S&P 500 Hits 3,000 as Powell’s Comment Lifts Rate Cut Hopes

(AP/Reuters) -
Federal Reserve Chairman Jerome Powell. (AP Photo/Manuel Balce Ceneta, File)

The benchmark S&P 500 breached the 3,000 points mark for the first time on Wednesday, as hopes of an interest-rate cut later this month were lifted by Federal Reserve chief Jerome Powell’s comment that the central bank would “act as appropriate” to sustain record U.S. growth.

In prepared remarks ahead of his two-day testimony to Congress, Powell said overall growth has also “moderated,” while “there is a risk that weak inflation will be even more persistent than we currently anticipate.”

“Powell’s really making the case that an insurance rate cut is important so July is looking much more likely despite the fact we had a pretty good jobs report,” said Chris Zaccarelli, chief investment officer, Independent Advisor Alliance, Charlotte, North Carolina.

“He’s coming across as very dovish. A lot of his quotes are much more on the easing side.”

Wall Street’s three main indexes had retreated from last week’s record closing highs after a strong June jobs report on Friday tempered expectations of a sharp rate cut this month.

Powell said that since Fed officials met last month, “uncertainties around trade tensions and concerns about the strength of the global economy continue to weigh on the U.S. economic outlook.” Meanwhile, inflation has fallen farther from the Fed’s target.

Many investors have put the odds of a rate cut this month at 100%. The Fed’s benchmark rate currently stands in a range of 2.25% to 2.5% after the central bank boosted rates four times last year, moves that brought increasing attacks from President Donald Trump.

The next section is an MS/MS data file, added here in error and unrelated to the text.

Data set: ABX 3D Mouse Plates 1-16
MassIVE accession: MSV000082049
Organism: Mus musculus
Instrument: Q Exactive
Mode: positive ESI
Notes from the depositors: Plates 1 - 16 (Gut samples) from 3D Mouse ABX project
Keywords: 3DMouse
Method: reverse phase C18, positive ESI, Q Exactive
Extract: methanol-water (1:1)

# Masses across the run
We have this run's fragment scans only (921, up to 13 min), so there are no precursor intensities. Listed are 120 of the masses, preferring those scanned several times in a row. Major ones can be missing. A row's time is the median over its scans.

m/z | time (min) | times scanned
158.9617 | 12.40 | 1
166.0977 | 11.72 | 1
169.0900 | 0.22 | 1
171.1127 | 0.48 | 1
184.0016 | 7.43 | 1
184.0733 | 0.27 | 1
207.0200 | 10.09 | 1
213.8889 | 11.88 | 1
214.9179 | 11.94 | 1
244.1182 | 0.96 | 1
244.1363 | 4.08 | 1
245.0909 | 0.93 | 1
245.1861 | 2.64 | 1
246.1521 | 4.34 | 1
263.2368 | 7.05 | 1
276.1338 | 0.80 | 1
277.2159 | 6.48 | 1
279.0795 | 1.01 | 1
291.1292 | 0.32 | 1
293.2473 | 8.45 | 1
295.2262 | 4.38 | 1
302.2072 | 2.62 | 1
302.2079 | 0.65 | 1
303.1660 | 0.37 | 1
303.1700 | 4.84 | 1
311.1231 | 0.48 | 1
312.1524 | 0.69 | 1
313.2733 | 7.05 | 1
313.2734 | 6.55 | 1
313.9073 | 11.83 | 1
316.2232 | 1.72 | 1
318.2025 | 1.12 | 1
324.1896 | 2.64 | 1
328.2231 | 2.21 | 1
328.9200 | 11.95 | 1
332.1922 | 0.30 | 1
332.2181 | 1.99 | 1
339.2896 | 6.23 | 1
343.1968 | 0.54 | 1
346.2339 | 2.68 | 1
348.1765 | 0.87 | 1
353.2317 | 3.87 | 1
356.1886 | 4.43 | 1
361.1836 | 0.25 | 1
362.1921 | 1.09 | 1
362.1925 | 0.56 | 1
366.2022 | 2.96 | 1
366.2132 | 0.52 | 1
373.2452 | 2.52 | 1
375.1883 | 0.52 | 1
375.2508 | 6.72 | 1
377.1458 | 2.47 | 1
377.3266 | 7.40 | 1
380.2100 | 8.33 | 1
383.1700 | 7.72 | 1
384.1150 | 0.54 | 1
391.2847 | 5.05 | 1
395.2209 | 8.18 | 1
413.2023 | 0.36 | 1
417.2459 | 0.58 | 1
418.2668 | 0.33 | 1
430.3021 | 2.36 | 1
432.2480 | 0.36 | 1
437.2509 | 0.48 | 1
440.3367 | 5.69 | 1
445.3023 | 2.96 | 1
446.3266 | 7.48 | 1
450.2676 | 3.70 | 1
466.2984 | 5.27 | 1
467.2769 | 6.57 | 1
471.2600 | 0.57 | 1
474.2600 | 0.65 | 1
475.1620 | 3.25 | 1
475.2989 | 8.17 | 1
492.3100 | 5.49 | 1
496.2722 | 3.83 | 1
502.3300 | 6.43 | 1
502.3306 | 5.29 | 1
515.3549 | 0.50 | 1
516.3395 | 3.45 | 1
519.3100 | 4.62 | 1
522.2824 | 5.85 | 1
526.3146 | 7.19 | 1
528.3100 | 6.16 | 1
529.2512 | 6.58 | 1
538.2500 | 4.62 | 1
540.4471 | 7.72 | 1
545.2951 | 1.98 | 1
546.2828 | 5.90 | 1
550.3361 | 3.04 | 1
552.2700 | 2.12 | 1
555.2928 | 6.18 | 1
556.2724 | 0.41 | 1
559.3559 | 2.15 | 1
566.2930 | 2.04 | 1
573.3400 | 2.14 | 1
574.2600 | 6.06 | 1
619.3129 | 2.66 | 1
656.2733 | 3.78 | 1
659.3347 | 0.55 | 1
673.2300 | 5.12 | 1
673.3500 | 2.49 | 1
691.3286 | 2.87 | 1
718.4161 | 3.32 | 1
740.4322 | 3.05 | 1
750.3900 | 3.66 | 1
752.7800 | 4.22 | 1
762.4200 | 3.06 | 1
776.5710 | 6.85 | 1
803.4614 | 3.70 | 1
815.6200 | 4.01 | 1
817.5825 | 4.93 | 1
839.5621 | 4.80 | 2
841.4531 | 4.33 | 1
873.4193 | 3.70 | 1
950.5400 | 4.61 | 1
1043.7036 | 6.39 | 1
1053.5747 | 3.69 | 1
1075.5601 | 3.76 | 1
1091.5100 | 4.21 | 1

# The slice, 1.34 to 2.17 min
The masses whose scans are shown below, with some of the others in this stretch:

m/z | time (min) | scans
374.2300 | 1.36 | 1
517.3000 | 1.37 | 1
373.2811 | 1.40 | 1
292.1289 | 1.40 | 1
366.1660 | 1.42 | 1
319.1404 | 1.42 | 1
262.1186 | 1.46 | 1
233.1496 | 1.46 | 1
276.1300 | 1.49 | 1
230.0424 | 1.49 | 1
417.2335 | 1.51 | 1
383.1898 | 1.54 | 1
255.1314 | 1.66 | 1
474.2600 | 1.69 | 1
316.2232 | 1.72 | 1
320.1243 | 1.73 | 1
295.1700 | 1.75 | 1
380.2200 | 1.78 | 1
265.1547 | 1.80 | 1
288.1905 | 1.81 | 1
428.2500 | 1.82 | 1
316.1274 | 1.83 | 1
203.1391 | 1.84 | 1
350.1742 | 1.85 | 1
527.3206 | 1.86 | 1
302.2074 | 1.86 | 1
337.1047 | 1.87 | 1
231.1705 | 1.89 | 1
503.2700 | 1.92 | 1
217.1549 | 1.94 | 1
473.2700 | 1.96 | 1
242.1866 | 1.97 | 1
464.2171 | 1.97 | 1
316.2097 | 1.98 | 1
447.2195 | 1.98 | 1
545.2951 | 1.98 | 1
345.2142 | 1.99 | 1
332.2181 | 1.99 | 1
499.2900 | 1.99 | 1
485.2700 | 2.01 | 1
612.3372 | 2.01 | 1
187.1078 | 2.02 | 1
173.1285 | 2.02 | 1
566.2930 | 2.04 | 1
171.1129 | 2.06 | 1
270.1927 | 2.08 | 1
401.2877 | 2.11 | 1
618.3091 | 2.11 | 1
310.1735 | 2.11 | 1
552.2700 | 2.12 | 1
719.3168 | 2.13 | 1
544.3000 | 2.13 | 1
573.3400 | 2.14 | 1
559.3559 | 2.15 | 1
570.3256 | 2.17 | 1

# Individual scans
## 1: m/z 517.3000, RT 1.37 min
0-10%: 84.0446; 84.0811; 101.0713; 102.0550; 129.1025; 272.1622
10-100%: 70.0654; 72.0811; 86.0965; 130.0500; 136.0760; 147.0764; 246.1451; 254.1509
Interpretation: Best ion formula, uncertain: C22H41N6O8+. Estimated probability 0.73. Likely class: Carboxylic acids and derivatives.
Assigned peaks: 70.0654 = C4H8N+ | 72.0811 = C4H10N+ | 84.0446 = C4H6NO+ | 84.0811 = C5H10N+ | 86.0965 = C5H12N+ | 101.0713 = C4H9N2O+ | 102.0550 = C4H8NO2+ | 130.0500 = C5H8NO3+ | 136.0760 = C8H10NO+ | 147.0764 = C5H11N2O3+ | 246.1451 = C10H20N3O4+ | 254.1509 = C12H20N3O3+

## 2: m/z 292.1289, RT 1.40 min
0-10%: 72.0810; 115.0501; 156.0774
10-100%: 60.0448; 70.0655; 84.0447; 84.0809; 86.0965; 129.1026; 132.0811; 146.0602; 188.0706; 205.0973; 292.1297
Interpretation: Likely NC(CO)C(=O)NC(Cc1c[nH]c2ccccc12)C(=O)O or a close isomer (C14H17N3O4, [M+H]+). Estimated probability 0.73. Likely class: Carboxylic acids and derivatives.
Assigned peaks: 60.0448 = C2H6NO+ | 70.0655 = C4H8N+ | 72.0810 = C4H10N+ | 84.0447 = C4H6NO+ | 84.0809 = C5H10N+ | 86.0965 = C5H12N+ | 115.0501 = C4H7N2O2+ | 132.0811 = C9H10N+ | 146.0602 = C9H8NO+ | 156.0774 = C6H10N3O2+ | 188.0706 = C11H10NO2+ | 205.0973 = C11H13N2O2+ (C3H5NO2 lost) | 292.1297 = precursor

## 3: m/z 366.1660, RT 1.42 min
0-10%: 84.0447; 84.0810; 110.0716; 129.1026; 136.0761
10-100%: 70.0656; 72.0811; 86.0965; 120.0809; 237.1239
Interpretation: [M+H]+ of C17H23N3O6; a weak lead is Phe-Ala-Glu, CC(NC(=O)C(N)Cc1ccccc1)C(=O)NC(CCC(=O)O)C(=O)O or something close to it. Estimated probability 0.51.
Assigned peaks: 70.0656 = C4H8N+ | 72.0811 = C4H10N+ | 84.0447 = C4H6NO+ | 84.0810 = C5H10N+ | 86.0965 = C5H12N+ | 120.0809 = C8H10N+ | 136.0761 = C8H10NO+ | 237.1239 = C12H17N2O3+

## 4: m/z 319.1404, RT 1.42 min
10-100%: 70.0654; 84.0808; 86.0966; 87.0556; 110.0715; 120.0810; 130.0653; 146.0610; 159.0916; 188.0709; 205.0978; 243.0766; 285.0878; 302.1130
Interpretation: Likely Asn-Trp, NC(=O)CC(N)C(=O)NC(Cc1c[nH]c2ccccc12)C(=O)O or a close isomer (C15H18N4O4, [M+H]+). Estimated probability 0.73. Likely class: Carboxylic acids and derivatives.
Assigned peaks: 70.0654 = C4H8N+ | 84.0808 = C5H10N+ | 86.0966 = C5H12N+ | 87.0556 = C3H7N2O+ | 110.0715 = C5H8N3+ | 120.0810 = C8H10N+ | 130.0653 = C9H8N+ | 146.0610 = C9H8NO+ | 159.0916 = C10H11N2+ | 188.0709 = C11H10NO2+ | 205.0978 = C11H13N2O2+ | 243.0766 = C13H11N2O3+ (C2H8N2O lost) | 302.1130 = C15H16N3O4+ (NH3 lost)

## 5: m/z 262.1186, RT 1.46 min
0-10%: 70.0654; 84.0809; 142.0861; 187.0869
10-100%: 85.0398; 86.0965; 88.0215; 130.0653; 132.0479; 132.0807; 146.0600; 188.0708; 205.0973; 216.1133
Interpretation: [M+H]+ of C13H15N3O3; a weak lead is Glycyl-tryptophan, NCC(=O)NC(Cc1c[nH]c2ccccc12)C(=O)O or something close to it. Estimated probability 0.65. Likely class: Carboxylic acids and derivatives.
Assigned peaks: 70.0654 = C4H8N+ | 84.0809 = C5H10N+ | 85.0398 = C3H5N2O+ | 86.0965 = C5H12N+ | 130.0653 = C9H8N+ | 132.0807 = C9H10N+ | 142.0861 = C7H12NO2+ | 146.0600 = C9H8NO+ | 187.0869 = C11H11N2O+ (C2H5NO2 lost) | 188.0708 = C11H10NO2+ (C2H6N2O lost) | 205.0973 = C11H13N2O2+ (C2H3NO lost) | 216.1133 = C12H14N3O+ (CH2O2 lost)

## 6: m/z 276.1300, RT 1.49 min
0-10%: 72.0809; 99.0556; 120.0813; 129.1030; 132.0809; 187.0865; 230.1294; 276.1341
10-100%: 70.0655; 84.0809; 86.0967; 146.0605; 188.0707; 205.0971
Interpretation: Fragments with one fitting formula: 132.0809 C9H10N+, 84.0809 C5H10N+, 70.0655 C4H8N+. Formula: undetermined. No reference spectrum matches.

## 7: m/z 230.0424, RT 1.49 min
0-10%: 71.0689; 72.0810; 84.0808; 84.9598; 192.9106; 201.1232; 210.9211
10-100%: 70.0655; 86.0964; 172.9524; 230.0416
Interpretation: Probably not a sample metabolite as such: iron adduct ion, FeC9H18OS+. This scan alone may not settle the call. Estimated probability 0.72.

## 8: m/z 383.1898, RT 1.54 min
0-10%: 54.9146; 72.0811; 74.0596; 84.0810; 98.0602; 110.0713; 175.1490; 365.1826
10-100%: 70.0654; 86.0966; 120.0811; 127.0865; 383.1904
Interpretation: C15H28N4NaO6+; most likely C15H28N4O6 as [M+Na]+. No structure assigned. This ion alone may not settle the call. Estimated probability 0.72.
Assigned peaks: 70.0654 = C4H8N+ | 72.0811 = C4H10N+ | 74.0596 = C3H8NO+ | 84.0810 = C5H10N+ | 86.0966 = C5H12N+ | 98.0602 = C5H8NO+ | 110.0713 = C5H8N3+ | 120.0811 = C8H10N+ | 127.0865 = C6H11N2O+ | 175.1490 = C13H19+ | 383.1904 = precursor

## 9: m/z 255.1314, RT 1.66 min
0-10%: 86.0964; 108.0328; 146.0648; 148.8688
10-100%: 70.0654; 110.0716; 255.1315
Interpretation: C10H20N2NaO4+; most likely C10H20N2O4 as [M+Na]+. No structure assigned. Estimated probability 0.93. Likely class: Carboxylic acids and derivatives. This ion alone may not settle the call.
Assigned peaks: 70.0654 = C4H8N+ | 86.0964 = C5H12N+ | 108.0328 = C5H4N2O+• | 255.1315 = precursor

Trump, who is counting on a strong economy as he heads into a re-election campaign, has called the Fed his biggest threat. He contends that the central bank made a huge mistake by tightening credit too much last year and should be cutting rates now, arguing that last year’s rate hikes have hurt economic growth and depressed the stock market.

Powell made no mention of the president’s criticism in his prepared testimony, but he did thank Congress for the “independence” it has given the central bank to operate.

Powell’s statement kicked off two days of testimony, first before the House Financial Services Committee and then Thursday before the Senate Banking Committee.

At the moment, the economic landscape is a mixed one: The U.S. job market appears resilient but overall economic growth is slowing with many forecasters predicting that growth has slowed to around 2% in the just completed April-June quarter.

In his testimony, Powell said the economy has performed “reasonably well” over the first half of the year. But he noted that “crosscurrents, such as trade tensions and concerns about global growth, have been weighing on economic activity and the outlook.”

He said that growth in business investment “seems to have slowed notably,” possibly because of concerns over slowing global growth and the trade battle between the United States and China.

Powell repeated a pledge the Fed made in its June policy statement that officials would “act as appropriate to sustain the expansion.” However, he added that “many” Fed officials saw that the case for a looser monetary policy “had strengthened.”

The Fed last cut rates in 2008 at the height of the financial crisis.